Advertisement
Boards Golf Society are looking for new members for 2022...read about the society and their planned outings here!
How to add spoiler tags, edit posts, add images etc. How to - a user's guide to the new version of Boards

The complexities of Charitable donations.

  • #1
    Moderators, Society & Culture Moderators, Sports Moderators Posts: 26,571 mod Turtwig


    On the face of it, most charities are in competition with one another for your money. This seems inevitable. What happens though when one charity witnesses a splurge in income? Is it ethically correct for them to hoard all the money to the themselves. I believe so, it's their money for their cause. Ethically though it makes me a little queasy. There is only a finite amounts of money available. If you take a significant sum from one place the money HAS to come from elsewhere - or in this case probably lots of other places. This confuses me. Does that mean that stuff like the ice bucket challenge and no make selfies are inherently cannibalistic, doing more over harm than good or are they tapping into a market of people who simply don't give their donations to charity?

    I really don't know and the worse thing is actually posing this question in some quarters would lead one to claim you are anti-charity. Which I'm most certainly not. I don't like doing stuff because it appears good and the intentions are good. Results are what matters and in the case of the Irish Cancer Society and IMD the results were quite spectacular. But do those results actually amount to a good thing?

    All monetary payments require money to be deprived from something else. That is the way of society but they are also tipping points. Setting the minimum wage at €8/hr has some negative knock-on effects, but I believe the good outweigh the bad. However, place it at €80/hr and you damage the system quite substantially. There's a balance to everything. What exactly occurs to a system when a cascade occurs to one particular charity. Do other charities miss out, does their annual funding dip, or do these cascades only come from people who rarely, if ever, donate to charity in the first place? That seems the only way losses are avoided for the broader network. Leading to the important question: If these other losses do occur, do the good results outweigh the bad?

    It's something that is greatly puzzling me at the moment. Everything seems invisible, these type of avalanche donations are new so ultimately my entire predicament is shrouded in ignorance. I don't know, does anyone have any inkling or reasoning to help enlighten me?

    Edit: forgot to add: although I used monetary quantities. The perceived "cost" doesn't have to be solely monetary related. Awareness, empathy, support etc could also be similarly compared. Just felt money was easiest way to illustrate the concept.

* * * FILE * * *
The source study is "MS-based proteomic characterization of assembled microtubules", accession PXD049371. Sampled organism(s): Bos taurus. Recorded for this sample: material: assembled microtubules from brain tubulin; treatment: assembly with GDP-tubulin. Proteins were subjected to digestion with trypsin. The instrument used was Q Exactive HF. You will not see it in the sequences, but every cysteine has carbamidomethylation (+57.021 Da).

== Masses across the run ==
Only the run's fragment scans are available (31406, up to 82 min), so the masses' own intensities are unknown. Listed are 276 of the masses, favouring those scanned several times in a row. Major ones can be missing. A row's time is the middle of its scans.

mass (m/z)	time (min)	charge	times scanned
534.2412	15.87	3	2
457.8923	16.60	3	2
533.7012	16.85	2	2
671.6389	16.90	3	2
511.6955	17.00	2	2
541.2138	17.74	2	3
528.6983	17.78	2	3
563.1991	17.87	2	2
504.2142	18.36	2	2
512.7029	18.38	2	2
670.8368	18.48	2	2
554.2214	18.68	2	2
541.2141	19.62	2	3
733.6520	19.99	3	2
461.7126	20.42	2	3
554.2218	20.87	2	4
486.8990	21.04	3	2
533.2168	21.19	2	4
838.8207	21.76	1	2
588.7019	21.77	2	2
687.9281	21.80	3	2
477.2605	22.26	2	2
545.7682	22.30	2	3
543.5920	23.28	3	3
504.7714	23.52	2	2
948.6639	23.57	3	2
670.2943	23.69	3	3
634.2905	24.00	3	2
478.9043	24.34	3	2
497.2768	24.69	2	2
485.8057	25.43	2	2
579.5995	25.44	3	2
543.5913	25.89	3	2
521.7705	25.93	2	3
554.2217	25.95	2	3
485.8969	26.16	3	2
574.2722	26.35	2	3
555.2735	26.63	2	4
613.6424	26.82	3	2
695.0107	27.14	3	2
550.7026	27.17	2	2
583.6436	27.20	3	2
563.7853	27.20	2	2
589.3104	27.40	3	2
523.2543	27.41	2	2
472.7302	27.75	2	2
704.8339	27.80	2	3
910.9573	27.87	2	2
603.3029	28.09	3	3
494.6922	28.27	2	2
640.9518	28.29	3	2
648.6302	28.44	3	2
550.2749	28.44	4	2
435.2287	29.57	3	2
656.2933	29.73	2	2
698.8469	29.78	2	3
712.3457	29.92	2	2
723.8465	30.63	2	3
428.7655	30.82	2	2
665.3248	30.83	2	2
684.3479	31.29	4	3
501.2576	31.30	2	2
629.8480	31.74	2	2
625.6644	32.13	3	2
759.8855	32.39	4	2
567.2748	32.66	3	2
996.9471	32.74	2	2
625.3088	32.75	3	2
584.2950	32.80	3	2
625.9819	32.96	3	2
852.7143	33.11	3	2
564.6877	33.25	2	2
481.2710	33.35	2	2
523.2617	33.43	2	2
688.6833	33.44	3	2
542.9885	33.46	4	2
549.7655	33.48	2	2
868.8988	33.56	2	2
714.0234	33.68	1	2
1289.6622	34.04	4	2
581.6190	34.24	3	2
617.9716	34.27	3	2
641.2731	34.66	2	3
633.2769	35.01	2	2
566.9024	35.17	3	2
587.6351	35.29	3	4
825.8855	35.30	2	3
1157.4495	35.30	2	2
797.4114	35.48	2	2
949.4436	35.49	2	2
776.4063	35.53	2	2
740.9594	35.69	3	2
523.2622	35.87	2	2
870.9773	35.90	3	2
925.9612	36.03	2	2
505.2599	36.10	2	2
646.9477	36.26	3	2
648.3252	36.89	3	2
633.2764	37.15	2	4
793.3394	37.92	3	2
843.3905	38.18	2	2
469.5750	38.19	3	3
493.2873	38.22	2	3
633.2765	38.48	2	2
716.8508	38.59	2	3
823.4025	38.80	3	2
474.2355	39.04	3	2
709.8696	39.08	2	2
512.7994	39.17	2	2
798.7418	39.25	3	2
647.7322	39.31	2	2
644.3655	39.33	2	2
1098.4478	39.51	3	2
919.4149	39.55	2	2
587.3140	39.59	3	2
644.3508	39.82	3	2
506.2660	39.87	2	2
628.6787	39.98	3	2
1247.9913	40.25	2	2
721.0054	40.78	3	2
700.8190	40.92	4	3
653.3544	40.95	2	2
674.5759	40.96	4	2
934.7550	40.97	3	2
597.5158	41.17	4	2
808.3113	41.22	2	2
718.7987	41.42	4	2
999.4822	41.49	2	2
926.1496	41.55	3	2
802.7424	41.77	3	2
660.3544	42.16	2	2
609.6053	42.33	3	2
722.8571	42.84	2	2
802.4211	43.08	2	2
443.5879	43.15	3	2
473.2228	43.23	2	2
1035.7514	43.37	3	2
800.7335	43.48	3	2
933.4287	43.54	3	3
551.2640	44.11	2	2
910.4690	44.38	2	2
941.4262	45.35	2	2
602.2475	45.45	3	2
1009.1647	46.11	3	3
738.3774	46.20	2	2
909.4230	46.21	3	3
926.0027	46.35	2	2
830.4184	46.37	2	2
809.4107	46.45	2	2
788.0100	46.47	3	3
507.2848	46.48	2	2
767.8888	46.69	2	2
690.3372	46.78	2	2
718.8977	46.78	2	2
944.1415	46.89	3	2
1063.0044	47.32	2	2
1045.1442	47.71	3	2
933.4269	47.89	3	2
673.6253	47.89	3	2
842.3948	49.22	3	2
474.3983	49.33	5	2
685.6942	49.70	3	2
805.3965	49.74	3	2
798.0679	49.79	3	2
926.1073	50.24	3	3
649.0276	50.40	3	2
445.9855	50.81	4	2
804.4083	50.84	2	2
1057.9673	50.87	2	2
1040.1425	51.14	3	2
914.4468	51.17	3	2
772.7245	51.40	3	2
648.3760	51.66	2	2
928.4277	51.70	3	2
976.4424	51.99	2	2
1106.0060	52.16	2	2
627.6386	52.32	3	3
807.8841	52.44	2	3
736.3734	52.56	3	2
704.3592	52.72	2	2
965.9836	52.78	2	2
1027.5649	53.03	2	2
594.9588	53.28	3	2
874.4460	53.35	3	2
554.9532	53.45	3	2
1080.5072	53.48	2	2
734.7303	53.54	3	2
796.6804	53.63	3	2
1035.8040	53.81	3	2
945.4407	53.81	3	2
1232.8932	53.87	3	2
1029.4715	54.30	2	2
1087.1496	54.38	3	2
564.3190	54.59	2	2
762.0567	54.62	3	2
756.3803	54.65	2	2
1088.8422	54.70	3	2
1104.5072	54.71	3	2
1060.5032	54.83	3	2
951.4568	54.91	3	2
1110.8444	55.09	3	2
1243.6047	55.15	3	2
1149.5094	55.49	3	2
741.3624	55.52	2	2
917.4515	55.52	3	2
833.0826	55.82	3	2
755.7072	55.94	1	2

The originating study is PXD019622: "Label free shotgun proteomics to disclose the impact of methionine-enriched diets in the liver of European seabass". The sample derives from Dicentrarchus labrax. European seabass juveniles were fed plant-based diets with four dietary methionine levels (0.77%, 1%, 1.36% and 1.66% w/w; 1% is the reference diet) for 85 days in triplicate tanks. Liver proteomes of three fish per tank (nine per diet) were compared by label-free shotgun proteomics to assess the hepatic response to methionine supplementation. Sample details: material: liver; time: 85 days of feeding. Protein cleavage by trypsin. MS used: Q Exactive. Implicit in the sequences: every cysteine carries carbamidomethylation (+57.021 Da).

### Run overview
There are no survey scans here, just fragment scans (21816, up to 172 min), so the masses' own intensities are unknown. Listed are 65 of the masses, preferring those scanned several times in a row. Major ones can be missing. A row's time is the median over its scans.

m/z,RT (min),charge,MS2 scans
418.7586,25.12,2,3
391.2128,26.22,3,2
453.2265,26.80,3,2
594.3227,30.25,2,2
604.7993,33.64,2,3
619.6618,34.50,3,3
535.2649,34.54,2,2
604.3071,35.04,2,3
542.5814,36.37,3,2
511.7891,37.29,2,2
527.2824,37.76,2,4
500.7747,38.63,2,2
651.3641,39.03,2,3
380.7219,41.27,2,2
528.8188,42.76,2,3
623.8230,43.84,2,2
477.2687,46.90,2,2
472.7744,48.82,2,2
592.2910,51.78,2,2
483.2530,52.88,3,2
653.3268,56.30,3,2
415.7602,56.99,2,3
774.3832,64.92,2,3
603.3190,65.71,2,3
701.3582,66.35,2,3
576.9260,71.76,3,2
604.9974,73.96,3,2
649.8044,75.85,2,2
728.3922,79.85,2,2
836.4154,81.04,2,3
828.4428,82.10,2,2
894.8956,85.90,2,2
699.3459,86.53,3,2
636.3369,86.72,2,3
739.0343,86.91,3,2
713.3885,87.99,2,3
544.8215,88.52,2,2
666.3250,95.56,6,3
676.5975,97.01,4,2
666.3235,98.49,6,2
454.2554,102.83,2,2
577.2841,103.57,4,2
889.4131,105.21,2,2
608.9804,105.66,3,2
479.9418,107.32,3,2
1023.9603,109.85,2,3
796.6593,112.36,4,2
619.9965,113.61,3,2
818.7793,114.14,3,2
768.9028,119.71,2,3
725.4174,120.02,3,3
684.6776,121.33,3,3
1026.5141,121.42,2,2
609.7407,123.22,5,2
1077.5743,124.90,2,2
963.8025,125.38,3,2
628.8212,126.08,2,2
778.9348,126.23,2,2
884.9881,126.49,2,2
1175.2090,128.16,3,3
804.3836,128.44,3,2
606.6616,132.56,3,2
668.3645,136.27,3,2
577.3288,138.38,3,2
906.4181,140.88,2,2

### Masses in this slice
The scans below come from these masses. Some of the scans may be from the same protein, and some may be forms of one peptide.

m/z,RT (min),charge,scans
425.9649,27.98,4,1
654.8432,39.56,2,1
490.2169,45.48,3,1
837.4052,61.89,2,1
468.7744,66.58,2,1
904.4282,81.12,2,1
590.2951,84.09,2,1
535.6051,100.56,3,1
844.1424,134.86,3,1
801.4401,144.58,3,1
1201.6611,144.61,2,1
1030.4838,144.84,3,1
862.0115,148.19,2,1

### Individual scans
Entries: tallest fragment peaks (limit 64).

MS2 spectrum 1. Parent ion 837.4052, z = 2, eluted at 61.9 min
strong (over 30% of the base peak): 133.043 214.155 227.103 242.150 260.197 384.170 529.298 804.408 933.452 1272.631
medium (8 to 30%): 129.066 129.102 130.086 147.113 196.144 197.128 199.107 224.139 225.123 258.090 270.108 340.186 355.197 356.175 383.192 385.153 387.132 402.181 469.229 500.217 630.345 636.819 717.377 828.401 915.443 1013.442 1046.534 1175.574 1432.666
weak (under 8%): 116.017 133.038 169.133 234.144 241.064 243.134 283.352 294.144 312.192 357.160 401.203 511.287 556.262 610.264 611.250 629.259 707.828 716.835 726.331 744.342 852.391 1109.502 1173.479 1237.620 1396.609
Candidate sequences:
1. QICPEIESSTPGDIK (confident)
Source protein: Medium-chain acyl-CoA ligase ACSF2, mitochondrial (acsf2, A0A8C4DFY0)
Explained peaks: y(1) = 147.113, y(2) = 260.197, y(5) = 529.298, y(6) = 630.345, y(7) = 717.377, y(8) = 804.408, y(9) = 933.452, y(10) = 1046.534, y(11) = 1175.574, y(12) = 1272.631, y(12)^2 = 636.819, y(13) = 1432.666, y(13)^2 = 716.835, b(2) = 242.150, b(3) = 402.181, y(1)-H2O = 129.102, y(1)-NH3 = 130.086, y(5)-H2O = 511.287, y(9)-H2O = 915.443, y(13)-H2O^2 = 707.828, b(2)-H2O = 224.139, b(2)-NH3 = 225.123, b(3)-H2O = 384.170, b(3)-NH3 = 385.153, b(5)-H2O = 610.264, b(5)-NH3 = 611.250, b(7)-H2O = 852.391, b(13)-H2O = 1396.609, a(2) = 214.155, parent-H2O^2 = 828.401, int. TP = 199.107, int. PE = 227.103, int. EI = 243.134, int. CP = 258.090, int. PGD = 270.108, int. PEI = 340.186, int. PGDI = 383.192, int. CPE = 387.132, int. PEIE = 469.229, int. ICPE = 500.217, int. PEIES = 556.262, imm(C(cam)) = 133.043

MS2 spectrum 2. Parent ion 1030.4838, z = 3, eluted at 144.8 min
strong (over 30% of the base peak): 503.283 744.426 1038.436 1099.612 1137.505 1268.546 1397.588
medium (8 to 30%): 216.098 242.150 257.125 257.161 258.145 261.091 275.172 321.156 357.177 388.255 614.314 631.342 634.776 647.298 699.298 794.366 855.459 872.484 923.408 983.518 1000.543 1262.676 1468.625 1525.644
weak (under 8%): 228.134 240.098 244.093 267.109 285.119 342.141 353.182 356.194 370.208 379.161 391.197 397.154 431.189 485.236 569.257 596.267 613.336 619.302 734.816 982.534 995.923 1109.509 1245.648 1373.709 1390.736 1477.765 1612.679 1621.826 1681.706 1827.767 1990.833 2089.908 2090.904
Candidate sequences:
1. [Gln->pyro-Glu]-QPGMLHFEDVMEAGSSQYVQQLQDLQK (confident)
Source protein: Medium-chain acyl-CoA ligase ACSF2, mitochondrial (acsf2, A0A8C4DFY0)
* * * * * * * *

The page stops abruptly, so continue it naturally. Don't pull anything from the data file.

Comments



  • I think the problem lies in these charities being run as business with paid staff, budgets for operations etc. At this stage a lot of charities are struggling for survival given the growth they have gone through in terms of their operation and the rise in operating costs coupled with the rise of more and more charities to compete with. There is a large part of that drive to get donations that's a drive to run the charity using the cause as a means to do that rather than using the charity as a means to get money to those who need it.

    People are very aware of that these days I think and less likely to give to these charities on the back of it. And the attempts to make up the shortfall with an approach like "Give me money" tends to make matters worse as the only way to get more money with that approach is to be more persistent and ask more people which comes across as more pushy and more invasive and just annoys people and gives them a negative view of the charity.

    The likes of the ice bucket challenge and such are not really anything new I don't think. Tapping into social media fads is new but its not too different than charitable events. People get involved, they get enjoyment out of it and they associate the donation with the ability to be part of the event. So given the money is associated with the event and not the charity I'd say a high proportion of the people if there was no event wouldn't be donate to any other charity.

    So I don't think they are cannibalistic in that sense in fact if they are not taking money from other charities they may be actually benefiting all charities by promoting charitable donations and supporting causes in relation to people who might not generally do that. And at the same time bringing the notion of charity away from the old "Give me your money, we need it for other people" approach.


Advertisement